In an interesting ruling by the New Jersey Appellate Division in the Matter of Estate of Richard D. Ehrlich, it was determined that a will that was neither dated nor signed could be admitted to probate. Richard Ehrlich, a trust and estates attorney, passed away on Sept. 21, 2009 leaving Todd and Jonathan Ehrlich, and Pamela Venuto, his niece and nephews, as his only next of kin. After his passing, Jonathan discovered a copy of a purported will in a drawer. It was typed on legal paper and included Richard Ehrlich’s name and law office address on each page, although it wasn’t dated or signed. It did include, in decedent’s own handwriting, a notation “Original mailed to Harry Van Sciver 5/20/2000”. The document named Harry Sciver as Executor of purported will. Van Sciver predeceased the decedent and the original of the document was never returned. The purported will stated that Jonathan was to receive a significantly larger portion of the estate than Todd or Pamela. For a complete copy of the case, click here: Estate of Richard D. Ehrlich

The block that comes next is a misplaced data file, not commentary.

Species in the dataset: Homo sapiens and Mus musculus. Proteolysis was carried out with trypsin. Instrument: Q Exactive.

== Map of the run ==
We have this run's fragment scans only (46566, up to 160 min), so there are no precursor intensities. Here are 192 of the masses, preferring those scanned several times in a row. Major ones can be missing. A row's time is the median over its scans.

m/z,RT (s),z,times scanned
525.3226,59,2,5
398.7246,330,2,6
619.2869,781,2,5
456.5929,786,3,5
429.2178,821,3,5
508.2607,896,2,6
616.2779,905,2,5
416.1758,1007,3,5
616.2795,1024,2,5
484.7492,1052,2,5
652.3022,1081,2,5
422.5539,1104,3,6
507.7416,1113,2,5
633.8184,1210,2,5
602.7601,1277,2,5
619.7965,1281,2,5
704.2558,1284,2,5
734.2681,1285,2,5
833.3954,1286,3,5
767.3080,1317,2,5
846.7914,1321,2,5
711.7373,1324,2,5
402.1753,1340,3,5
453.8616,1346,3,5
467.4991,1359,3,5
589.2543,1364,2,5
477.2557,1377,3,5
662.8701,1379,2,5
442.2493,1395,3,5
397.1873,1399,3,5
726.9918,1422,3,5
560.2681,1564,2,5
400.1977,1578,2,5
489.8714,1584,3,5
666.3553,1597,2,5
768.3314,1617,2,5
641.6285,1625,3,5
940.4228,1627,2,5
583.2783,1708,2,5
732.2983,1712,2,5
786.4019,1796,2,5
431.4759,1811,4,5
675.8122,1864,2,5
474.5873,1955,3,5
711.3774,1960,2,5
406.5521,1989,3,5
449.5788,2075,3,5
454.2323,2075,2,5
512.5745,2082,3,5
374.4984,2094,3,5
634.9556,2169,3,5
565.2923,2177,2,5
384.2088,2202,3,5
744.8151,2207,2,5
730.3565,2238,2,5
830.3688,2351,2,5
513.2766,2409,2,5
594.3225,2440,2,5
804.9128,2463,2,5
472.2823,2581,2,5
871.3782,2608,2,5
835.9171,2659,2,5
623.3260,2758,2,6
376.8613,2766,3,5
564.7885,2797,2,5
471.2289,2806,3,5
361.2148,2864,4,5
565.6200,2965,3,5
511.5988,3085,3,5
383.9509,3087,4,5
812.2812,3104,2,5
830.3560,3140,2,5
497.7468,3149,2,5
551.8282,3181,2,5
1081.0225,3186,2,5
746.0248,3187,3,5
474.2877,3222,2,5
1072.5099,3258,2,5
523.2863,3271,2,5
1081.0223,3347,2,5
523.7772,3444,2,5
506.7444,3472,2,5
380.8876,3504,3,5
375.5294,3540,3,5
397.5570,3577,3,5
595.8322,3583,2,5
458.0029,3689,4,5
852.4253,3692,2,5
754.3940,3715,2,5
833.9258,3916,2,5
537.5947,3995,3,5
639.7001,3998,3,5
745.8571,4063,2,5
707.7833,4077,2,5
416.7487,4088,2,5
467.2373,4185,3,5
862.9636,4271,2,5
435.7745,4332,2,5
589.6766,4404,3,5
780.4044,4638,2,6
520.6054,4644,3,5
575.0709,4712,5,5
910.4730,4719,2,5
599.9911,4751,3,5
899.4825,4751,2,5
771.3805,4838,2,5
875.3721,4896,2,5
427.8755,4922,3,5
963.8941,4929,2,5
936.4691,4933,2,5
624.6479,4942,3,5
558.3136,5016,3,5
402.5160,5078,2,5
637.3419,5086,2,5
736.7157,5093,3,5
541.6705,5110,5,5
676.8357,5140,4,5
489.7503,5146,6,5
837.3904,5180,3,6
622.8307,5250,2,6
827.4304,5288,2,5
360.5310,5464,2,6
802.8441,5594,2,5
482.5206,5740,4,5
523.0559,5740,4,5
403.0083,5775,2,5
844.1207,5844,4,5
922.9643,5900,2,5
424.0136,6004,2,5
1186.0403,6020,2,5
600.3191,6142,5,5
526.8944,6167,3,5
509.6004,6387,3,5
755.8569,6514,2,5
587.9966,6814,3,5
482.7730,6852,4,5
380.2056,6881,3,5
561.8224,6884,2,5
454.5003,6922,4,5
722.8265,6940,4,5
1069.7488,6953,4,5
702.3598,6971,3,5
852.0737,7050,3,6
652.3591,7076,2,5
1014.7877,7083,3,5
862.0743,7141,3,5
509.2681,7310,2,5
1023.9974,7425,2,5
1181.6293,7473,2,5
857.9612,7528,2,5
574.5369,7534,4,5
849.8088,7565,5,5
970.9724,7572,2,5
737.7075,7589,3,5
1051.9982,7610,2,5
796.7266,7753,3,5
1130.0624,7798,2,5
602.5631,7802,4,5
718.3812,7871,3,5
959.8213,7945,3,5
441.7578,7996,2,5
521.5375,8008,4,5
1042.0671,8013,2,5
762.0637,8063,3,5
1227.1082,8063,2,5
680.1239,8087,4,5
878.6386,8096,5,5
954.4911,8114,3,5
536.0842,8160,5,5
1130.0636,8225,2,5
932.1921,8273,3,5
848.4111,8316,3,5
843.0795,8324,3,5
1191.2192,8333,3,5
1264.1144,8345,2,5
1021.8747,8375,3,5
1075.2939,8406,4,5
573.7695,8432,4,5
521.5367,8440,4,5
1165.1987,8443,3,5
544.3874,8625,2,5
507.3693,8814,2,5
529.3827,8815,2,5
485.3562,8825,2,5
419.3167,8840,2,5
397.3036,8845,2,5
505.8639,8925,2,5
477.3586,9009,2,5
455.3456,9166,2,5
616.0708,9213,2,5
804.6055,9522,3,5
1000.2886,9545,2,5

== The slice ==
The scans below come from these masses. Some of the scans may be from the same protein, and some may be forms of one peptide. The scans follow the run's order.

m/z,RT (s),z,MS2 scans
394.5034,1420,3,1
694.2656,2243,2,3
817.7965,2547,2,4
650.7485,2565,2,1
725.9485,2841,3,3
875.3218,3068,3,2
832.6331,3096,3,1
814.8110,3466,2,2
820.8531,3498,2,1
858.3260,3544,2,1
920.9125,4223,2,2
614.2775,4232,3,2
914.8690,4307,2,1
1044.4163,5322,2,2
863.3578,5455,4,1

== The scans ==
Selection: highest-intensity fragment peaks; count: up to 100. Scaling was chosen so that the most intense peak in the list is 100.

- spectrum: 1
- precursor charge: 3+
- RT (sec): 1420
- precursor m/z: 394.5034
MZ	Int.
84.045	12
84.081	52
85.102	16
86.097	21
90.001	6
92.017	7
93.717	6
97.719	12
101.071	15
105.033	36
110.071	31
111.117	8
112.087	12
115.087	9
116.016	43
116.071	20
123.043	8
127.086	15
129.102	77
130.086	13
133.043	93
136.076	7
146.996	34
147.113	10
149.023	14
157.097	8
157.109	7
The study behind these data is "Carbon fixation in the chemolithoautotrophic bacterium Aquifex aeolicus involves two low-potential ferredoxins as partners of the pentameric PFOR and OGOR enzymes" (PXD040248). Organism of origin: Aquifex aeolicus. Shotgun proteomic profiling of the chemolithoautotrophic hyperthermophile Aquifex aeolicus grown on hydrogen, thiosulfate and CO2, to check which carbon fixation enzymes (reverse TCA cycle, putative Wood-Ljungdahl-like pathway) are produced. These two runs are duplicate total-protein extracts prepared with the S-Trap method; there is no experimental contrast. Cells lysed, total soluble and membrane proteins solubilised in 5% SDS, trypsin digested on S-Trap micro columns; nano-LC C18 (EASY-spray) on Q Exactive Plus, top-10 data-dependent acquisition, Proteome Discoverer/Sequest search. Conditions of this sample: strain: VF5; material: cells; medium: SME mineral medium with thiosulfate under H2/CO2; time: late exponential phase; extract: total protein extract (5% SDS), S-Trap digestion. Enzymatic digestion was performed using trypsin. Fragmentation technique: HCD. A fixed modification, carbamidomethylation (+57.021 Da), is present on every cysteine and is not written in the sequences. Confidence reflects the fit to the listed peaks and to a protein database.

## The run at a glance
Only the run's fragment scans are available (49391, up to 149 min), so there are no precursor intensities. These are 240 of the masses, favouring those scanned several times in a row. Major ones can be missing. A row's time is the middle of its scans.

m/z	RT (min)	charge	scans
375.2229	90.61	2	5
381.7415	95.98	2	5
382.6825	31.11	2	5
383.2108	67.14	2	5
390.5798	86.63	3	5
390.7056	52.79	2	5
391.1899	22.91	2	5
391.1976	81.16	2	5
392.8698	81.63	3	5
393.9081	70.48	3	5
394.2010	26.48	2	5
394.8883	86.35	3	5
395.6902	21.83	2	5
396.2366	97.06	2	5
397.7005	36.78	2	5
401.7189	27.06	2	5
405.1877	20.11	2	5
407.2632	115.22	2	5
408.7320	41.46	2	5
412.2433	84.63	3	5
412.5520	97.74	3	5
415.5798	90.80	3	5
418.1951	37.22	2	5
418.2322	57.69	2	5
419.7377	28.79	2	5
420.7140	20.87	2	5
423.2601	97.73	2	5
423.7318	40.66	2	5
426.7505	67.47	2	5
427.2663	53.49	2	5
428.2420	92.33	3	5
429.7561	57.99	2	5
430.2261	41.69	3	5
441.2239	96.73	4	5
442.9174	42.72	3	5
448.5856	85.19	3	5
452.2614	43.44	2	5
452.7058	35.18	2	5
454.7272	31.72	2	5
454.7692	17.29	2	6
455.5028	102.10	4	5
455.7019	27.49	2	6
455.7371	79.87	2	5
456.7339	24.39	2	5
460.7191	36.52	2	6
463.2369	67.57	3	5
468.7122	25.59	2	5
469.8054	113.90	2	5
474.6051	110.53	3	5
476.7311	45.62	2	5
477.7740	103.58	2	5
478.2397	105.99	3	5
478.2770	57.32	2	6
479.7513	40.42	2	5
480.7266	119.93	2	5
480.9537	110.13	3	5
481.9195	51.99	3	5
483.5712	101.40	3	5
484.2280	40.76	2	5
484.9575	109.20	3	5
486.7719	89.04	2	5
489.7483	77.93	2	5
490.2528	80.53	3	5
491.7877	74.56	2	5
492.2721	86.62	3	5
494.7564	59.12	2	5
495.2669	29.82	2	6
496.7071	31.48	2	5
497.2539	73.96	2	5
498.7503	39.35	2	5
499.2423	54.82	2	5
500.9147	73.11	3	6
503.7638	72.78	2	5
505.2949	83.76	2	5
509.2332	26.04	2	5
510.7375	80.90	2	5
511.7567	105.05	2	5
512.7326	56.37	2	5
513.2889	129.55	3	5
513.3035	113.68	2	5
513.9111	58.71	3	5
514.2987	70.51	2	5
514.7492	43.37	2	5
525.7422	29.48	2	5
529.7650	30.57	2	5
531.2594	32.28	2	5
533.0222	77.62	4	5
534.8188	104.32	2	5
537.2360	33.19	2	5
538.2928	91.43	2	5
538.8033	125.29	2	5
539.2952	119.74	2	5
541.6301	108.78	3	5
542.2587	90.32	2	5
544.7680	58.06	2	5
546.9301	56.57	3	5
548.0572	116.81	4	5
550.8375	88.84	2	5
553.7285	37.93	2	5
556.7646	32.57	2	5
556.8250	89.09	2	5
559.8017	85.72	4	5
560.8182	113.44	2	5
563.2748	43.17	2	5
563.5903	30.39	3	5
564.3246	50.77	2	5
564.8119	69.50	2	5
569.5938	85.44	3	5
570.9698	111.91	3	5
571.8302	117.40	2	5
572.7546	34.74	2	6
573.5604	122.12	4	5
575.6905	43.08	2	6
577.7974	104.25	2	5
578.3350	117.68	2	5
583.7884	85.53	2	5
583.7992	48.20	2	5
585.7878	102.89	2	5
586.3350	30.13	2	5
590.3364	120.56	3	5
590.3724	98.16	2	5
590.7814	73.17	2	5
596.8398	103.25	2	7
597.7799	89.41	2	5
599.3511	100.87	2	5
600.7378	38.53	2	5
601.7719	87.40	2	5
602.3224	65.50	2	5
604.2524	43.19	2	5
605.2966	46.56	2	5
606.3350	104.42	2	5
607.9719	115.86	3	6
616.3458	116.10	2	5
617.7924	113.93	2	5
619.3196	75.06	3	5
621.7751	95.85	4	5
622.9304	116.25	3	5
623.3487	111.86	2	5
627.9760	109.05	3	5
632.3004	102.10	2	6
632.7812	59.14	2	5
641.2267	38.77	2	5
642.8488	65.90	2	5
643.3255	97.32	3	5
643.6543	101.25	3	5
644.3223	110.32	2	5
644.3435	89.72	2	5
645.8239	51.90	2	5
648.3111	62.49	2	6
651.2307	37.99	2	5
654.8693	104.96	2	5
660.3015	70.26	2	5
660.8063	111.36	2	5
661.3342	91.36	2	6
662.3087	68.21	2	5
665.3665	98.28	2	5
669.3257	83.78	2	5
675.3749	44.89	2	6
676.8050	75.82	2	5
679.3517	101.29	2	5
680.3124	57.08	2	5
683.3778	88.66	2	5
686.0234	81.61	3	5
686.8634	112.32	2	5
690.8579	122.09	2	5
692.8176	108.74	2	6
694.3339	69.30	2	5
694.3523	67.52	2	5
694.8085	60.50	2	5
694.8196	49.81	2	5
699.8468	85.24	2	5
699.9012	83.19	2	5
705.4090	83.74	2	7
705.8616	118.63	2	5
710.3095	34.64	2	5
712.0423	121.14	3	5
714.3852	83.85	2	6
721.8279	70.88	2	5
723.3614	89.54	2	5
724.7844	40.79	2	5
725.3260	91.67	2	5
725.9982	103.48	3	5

The issue The Court had to rule on was whether an unexecuted copy of a purportedly executed original document sufficiently represents the decedent’s final testamentary intent to be admitted into probate under New Jersey law.
The Court ruled that because the decedent “undeniably prepared and reviewed the challenged document…..the purported will both contains a level of formality and expresses sufficient testamentary intent and was assented to by the testator.” Not all the judges agreed, as one dissented because he believed NJ law does not authorize the admission to probate of an unexecuted will.